ACT test scores plummet to 30-year low fueled by COVID-19 pandemic slide

IOWA CITY, Iowa — College preparedness appears to have tanked during the COVID-19 pandemic, with scores for a leading college entrance exam plunging to a 30-year low and fewer graduating high school students achieving subject-area benchmarks set by the testing service.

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According to a report released Wednesday by the Iowa City, Iowa-based ACT, the class of 2022′s average ACT composite score was 19.8 out of 36, marking the first time since 1991 that that figure dipped below 20.

In addition, 42% of ACT-tested class of 2022 graduates failed to meet subject benchmarks in English, reading, science and math, all of which are considered indicators of how well students are expected to perform in corresponding college courses, the report concluded.

By contrast, 38% of test takers in 2021 met none of the benchmarks, The Associated Press reported.

Janet Godwin, ACT’s chief executive officer, called the latest data, which confirmed the fifth consecutive year of declines in average student scores, a “worrisome trend that began long before the disruption of the COVID-19 pandemic, and has persisted.”

“The magnitude of the declines this year is particularly alarming, as we see rapidly growing numbers of seniors leaving high school without meeting the college-readiness benchmark in any of the subjects we measure,” Godwin stated.

“These declines are not simply a byproduct of the pandemic. They are further evidence of longtime systemic failures that were exacerbated by the pandemic. A return to the pre-pandemic status quo would be insufficient and a disservice to students and educators. These systemic failures require sustained collective action and support for the academic recovery of high school students as an urgent national priority and imperative,” she added.

In addition, the number of students taking the ACT has declined 30% since 2018, as graduates increasingly forgo college and some universities no longer require admissions tests. But participation plunged 37% among Black students, with 154,000 taking the test this year.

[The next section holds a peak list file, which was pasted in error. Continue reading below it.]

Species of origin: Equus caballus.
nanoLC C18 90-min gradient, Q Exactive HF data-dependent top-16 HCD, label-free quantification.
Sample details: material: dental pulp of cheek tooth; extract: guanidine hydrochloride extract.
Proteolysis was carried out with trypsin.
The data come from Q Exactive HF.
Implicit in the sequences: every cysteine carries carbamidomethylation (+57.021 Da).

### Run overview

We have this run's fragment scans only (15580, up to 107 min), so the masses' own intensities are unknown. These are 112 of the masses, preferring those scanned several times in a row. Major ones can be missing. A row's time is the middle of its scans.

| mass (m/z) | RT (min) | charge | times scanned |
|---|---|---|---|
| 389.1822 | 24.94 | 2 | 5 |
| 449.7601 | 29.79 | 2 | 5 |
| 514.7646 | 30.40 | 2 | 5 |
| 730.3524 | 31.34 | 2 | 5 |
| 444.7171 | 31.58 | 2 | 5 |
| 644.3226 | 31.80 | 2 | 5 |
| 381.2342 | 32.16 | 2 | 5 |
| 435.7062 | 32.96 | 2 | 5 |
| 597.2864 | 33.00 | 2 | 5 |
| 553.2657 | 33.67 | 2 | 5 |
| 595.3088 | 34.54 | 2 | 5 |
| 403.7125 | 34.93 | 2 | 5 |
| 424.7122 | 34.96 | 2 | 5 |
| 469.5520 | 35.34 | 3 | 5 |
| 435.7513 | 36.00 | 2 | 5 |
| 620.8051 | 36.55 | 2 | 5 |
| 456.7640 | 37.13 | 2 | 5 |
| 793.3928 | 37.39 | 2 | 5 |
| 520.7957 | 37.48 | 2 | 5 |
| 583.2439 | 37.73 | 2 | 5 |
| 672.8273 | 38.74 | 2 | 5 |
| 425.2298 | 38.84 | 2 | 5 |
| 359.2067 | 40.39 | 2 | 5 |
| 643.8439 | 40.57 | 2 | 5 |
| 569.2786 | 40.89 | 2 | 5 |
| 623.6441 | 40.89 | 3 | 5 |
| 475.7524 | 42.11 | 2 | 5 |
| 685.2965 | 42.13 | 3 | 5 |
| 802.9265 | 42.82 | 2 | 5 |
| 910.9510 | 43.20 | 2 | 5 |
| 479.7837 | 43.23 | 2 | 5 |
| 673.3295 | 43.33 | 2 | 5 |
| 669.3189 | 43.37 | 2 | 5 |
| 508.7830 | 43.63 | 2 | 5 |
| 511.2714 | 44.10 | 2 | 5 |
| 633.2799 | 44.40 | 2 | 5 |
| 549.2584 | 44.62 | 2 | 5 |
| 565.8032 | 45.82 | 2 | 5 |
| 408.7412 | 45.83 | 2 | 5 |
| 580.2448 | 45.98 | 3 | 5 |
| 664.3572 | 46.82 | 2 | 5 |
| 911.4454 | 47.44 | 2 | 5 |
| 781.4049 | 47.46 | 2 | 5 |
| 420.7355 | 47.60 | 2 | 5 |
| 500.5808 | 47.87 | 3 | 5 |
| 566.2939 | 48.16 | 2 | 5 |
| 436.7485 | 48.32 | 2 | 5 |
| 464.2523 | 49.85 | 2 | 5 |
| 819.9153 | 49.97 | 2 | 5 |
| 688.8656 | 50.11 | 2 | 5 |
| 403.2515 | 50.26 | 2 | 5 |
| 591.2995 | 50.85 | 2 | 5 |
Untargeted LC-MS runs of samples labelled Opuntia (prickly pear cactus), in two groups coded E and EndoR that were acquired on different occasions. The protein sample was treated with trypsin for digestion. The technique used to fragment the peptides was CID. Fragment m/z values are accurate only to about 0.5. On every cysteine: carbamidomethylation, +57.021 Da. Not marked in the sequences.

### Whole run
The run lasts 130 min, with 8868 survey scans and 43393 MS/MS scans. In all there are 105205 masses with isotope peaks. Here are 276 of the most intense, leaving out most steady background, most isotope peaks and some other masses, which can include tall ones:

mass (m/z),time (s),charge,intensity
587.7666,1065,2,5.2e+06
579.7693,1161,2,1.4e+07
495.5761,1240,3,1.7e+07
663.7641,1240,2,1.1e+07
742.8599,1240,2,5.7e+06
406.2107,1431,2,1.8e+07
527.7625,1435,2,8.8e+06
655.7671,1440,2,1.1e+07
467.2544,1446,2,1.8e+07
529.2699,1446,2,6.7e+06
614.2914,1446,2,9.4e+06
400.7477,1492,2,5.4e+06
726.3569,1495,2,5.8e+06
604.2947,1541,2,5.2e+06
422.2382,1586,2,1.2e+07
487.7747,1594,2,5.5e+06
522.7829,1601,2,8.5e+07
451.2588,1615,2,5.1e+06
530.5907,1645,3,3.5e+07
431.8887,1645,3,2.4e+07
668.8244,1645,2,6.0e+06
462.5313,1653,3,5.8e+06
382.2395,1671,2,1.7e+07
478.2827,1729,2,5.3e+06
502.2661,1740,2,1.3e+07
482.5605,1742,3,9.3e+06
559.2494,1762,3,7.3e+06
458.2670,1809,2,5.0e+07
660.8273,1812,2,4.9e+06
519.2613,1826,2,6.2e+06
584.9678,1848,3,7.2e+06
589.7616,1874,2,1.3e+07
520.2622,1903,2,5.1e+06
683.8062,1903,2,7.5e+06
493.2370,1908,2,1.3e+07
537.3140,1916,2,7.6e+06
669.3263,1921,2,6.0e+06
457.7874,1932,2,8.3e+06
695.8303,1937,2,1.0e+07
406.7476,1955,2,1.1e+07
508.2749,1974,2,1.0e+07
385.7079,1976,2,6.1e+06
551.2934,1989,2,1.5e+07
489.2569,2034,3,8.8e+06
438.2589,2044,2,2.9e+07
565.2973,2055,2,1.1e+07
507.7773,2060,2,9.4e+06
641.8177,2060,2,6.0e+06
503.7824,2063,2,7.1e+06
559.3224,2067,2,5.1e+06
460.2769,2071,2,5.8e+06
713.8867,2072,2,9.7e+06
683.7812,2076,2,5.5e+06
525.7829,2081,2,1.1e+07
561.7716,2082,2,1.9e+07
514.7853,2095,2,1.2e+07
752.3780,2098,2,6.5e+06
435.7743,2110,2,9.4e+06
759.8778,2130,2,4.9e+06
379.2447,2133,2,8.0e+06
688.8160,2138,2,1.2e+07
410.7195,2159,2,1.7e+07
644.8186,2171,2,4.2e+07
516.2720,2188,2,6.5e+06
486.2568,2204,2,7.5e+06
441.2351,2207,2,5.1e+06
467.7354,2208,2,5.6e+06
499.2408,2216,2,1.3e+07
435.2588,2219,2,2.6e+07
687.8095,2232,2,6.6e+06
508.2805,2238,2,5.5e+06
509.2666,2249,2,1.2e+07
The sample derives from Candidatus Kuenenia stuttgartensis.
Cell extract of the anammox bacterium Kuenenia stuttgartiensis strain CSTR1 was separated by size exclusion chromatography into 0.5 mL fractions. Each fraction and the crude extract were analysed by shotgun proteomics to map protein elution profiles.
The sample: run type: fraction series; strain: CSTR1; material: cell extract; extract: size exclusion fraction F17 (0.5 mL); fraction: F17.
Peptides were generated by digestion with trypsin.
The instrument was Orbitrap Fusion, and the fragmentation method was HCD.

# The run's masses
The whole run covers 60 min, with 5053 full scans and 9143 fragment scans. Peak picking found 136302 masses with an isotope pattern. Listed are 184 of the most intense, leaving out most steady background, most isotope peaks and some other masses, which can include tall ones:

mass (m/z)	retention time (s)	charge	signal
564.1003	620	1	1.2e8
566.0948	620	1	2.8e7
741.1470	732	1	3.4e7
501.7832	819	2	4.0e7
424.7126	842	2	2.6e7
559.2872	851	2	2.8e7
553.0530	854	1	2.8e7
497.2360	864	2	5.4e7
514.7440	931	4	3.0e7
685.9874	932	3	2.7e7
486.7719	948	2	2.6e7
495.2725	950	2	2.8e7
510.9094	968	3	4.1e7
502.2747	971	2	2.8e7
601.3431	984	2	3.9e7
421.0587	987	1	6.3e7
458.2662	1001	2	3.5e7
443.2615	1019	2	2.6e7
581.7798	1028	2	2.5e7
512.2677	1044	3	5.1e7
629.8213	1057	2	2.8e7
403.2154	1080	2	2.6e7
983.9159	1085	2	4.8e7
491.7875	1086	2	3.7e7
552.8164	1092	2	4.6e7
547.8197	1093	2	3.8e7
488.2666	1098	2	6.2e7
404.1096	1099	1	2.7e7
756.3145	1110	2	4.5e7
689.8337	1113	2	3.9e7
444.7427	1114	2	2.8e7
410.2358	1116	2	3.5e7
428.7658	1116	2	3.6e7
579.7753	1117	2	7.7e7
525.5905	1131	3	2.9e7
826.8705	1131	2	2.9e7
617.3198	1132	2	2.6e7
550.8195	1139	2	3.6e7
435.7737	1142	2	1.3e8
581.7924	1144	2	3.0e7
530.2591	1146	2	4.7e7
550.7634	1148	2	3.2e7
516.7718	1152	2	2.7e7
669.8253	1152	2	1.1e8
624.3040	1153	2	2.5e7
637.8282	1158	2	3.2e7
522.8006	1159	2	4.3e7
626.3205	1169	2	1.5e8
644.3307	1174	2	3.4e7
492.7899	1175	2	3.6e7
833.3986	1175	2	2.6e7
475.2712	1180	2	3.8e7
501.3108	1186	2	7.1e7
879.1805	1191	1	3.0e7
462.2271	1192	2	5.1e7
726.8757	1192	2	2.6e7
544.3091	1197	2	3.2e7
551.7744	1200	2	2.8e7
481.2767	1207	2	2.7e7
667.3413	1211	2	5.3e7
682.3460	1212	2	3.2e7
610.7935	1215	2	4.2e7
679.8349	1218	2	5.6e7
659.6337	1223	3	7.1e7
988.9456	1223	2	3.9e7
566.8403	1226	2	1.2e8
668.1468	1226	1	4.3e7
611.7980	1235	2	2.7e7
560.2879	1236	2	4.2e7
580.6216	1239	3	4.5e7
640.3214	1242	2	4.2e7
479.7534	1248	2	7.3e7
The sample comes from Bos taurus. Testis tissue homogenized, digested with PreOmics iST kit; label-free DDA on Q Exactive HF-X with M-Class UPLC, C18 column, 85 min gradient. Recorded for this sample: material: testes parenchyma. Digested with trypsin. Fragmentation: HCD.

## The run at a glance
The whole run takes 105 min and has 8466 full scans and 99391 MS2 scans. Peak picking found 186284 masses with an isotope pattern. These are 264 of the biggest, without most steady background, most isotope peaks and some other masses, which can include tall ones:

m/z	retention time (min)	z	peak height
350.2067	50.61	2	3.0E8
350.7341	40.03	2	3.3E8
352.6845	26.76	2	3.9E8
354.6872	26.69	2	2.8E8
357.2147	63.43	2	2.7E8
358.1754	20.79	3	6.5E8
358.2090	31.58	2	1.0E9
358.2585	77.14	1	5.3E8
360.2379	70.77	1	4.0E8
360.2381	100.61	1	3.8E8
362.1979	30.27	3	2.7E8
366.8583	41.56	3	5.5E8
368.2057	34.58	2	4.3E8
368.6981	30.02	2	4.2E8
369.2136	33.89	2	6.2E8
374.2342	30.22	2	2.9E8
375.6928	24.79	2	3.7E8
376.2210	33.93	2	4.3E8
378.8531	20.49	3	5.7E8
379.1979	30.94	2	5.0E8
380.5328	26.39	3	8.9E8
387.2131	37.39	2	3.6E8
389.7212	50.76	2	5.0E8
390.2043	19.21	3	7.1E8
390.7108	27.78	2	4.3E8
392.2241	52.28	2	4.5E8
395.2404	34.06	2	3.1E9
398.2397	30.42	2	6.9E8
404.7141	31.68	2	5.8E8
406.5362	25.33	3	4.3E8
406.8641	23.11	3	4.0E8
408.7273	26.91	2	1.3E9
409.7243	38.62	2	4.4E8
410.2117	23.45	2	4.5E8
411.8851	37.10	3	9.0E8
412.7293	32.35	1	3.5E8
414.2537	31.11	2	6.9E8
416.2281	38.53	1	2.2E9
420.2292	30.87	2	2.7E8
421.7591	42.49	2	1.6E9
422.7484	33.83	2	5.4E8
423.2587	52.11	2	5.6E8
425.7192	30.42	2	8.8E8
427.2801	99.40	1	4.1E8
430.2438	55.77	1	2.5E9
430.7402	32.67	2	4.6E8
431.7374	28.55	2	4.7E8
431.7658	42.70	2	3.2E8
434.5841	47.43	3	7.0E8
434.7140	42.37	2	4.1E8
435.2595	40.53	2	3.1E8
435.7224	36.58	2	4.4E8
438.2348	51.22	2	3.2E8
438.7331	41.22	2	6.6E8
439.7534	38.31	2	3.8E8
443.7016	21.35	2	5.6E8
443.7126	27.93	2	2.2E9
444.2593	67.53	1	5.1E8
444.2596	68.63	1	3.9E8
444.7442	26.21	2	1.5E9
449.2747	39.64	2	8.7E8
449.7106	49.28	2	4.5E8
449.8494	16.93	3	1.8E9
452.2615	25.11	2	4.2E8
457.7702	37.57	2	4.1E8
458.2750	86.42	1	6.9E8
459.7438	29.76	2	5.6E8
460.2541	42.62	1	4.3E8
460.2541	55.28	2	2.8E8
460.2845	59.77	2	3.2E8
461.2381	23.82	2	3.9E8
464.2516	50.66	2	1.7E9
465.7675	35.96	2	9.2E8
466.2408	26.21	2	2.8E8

According to the AP, standardized tests such as the ACT have faced growing concerns that they are unfair to minority and low-income students because students with access to expensive test preparation services or advanced courses often perform better.

Rose Babington, senior director for state partnerships for the ACT, defended the entrance exam’s relevance, however.

“Now more than ever, the last few years have shown us the importance of having high-quality data to help inform how we support students,” Babington told the AP.

“Every time we see ACT test scores, we are talking about skills and standards, and the prediction of students to be successful and to know the really important information to succeed and persist through their first year of college courses,” she added.

Meanwhile, standardized test scores are now optional for first-year student admission at many colleges and universities, while some, such as the University of California system, opt for a test-blind policy, meaning scores are not considered even if submitted.

According to ACT’s report, only 22% of class of 2022 graduates met all four ACT benchmarks.

- The Associated Press contributed to this report.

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